A great example of this is Intel’s creation of the Celeron processor. As a highly innovative company, Intel has historically pushed the envelope in designing faster and better processors for computers and other devices (e.g. Intel Core i7–4770K). However, after reading and hearing about Christensen’s work in 1997, Andy Grove who was at the time CEO of Intel called in Christensen for a meeting. After listening to Christensen talk, Grove rightly concluded that in addition to the pursuit of better and faster processors, Intel should also create their own low-end products. This gave birth to the highly successful Intel Celeron processor.
Therefore, I think that companies should be making innovation decisions that consider the whole spectrum of options using three dimensions. The first two dimensions are mentioned above in Nagji and Tuff’s model: How to Win (i.e. New Products versus Existing Products) and Where to Play (i.e. New Markets versus Existing Markets). I think there should be a third dimension to this decision making process that considers disruptive innovation: Where to Start (Low-End or Emerging Markets versus High-Profit or Established Markets). These three dimensions ultimately result in the six types of innovation that are described below.
- Superstar and Cash Cow are both forms of core innovation. The focus here is on making incremental changes to existing products for existing customers. As above, these innovations draw on assets the company already has in place and customers that they already understand well. Innovation can be in the form of new packaging, small redesigns of products or improvements in service. Superstar innovation focuses on the most profitable customer segments by making better and better products for them. In contrast, cash cow innovation focuses on low-end customers by delivering value in an affordable way.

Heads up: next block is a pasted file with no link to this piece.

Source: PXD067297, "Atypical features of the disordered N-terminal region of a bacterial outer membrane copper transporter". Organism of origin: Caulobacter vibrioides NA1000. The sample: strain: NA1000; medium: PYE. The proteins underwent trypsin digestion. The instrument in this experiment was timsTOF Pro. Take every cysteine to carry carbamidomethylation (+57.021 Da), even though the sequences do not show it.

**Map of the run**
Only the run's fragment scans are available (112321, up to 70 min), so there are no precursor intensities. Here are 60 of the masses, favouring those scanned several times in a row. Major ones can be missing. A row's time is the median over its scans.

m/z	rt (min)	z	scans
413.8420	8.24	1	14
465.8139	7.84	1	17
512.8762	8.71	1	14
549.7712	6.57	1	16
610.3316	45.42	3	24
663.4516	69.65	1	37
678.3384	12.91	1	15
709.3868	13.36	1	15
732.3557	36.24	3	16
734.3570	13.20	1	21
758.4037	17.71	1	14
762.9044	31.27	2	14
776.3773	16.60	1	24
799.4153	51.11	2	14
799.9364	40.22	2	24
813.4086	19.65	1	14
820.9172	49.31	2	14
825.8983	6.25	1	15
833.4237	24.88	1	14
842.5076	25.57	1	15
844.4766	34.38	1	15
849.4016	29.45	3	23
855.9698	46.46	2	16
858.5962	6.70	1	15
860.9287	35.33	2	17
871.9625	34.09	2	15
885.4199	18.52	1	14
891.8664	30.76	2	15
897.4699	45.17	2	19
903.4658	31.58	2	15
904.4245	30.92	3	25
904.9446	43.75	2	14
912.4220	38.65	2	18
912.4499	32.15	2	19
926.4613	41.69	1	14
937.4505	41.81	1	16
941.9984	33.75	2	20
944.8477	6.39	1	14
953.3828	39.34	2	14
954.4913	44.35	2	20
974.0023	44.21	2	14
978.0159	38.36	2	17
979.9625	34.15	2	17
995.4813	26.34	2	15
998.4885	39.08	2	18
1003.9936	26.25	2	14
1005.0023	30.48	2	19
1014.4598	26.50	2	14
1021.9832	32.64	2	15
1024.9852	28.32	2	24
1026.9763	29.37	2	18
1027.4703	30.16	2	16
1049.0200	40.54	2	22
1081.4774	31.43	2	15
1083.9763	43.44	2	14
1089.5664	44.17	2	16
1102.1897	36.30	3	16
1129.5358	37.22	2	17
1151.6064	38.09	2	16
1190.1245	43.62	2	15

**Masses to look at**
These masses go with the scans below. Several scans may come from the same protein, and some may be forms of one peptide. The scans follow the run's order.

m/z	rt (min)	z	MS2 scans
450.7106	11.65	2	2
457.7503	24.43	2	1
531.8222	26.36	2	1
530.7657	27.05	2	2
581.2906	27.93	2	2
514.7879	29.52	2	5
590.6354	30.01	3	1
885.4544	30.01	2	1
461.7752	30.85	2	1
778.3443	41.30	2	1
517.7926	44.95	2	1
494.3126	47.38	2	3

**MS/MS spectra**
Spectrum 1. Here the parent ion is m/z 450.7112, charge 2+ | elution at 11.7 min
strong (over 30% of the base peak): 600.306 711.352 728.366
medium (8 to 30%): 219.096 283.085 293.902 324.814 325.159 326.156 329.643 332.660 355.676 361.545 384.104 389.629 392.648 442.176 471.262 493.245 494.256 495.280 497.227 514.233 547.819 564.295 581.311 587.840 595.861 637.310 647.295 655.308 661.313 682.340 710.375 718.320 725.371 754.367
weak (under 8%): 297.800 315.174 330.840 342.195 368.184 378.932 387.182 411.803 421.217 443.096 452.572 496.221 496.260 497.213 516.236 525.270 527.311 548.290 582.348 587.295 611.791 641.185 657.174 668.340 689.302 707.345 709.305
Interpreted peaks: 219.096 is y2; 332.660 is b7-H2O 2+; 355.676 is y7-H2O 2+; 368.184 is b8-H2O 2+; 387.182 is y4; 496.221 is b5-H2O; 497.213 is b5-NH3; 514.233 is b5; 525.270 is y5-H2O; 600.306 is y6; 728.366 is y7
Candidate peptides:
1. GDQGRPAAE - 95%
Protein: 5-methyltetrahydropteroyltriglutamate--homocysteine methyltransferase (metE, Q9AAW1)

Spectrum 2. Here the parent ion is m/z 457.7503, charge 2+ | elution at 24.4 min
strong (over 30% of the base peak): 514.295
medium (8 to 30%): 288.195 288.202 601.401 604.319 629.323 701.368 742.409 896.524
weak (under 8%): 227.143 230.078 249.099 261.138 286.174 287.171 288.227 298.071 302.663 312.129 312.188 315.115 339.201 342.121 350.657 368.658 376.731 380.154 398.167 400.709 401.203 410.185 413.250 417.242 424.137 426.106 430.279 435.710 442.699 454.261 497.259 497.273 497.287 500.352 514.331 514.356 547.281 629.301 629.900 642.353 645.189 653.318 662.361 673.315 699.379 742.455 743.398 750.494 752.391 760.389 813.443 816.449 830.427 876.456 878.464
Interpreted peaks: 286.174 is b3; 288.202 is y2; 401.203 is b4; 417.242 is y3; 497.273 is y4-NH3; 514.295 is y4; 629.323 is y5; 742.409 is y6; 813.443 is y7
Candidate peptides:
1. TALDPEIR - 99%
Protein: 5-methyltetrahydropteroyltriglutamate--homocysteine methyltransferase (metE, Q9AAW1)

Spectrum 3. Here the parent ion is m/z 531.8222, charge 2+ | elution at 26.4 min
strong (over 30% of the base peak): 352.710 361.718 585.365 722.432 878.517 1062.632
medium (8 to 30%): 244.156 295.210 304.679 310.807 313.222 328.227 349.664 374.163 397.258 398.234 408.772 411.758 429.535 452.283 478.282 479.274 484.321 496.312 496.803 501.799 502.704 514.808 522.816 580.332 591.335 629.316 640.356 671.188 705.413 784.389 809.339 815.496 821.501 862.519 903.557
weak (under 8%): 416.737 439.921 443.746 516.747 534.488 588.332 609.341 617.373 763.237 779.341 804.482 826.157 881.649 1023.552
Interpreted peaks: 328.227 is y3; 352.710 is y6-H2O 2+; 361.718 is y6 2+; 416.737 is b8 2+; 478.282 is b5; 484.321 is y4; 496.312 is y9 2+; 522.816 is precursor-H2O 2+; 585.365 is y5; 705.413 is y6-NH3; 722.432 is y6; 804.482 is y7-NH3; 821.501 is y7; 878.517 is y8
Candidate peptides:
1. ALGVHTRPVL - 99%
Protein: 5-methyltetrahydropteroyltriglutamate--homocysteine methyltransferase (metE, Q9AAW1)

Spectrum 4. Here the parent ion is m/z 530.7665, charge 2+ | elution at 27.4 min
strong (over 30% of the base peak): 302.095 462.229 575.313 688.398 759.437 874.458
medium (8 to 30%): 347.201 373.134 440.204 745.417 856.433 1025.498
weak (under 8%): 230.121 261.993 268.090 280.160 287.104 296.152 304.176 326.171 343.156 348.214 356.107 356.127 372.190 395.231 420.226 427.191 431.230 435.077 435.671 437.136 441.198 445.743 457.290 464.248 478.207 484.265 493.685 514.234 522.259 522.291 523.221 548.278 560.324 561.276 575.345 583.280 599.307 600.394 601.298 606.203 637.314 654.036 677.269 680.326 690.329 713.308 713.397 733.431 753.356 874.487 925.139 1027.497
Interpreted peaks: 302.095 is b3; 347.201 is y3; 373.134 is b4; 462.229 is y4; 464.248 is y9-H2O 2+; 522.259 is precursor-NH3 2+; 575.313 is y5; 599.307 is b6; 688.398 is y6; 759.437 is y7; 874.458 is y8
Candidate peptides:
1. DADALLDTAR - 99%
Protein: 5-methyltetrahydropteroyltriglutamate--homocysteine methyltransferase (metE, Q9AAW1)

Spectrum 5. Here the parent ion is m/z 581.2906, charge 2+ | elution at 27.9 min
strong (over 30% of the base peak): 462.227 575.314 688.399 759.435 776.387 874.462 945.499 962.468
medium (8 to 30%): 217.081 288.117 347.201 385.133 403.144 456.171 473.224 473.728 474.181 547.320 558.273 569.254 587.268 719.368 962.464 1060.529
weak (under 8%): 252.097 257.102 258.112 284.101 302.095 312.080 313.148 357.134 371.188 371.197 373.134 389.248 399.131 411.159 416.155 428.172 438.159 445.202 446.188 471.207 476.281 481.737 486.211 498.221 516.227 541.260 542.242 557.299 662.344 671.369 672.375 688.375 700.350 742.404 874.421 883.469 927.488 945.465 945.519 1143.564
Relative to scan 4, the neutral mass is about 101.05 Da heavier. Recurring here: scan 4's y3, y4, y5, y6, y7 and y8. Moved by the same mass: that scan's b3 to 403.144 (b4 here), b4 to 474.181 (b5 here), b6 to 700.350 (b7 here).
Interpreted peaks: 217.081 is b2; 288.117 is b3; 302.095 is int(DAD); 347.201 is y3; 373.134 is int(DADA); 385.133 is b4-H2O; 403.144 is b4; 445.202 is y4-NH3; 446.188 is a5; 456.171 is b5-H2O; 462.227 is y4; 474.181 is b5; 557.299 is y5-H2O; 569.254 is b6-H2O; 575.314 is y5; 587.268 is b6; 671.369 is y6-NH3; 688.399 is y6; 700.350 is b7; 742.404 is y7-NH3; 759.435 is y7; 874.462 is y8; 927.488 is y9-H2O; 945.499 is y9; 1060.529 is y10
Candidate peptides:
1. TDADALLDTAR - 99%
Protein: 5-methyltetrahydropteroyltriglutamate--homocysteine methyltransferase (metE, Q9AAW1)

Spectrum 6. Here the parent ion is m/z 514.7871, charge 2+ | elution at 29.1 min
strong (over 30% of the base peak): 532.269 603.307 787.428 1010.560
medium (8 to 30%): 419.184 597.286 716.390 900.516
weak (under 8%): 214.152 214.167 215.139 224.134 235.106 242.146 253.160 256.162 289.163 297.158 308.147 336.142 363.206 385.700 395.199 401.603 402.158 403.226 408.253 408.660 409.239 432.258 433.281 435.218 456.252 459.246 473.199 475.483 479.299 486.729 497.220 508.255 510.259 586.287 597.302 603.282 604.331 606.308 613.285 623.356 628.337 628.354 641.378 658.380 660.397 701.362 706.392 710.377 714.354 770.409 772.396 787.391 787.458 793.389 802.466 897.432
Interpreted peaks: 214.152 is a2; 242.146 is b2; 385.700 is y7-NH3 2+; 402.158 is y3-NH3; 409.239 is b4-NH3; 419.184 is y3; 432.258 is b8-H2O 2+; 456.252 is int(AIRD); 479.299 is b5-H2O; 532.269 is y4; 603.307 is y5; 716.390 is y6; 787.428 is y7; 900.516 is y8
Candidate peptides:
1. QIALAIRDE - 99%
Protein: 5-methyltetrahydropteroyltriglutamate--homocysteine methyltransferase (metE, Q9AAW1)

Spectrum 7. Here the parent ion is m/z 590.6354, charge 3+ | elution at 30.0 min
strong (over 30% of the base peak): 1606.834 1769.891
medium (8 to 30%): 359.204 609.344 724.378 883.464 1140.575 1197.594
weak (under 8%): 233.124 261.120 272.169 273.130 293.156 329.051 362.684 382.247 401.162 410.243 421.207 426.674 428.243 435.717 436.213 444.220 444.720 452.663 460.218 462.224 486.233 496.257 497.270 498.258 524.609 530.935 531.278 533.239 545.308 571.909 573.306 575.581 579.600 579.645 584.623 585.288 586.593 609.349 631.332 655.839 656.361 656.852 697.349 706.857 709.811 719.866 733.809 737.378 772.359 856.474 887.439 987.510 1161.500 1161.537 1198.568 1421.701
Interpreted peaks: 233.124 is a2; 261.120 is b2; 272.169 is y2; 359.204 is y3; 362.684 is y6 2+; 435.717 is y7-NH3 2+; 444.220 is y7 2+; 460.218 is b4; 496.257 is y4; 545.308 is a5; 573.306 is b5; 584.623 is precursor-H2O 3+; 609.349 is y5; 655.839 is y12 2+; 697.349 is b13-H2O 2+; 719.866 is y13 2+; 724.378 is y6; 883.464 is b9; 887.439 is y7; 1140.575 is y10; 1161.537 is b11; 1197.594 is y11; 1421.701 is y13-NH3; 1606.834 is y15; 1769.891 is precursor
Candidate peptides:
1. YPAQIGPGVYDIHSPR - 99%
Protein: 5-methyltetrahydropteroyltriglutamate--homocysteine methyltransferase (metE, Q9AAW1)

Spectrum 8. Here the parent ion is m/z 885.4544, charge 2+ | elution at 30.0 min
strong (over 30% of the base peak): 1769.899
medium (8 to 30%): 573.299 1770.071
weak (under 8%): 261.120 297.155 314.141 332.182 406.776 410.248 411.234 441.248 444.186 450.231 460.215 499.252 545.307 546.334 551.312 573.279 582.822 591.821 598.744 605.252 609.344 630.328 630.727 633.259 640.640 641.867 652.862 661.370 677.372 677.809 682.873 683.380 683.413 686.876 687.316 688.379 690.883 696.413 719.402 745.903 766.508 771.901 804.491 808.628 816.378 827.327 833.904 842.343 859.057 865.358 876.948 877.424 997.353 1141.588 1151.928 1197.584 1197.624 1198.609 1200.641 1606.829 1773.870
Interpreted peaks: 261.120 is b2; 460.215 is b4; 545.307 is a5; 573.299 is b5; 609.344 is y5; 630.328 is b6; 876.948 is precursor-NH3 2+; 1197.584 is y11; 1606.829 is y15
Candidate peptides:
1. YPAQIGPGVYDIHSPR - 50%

- Safe Bet and Emergent Bet are both forms of adjacent innovation. The focus here in on the company drawing on existing capabilities and putting them to new uses. The company will be taking something it currently does well and applying it to new markets or to the development of new products for current markets. With safe bets, the company is making a decision to do its adjacent innovation in markets that are highly profitable or well established. With emergent bets the company is making a decision to do its adjacent innovation in markets that are low-end or emerging.
- Transformer and Disruptor are both forms of transformational innovation that focus on ground-breaking ideas by creating new offerings for new markets. In this situation, the company often has to develop new capabilities, products or services, while simultaneously testing these offerings in markets it has yet to enter. With transformer innovation, the company develops new products for new markets that are highly profitable or well-established. In contrast, disruptor products are new products for new markets that are low-end or emerging.
A Balanced Portfolio
Understanding the different types of innovation is important because this has practical effects on how managers view their role with regards to their product portfolio. The first advantage of learning these distinctions is that they can provide companies with a language that they can use in a consistent way within their organization. Using the same language means that managers and teams can easily communicate about products and where they sit within the portfolio.
However, the ultimate goal is to help companies achieve a balance in their portfolio. A balanced portfolio is one in which a company has products and service that cover the three horizons of innovation, and considers disruptive innovation as well.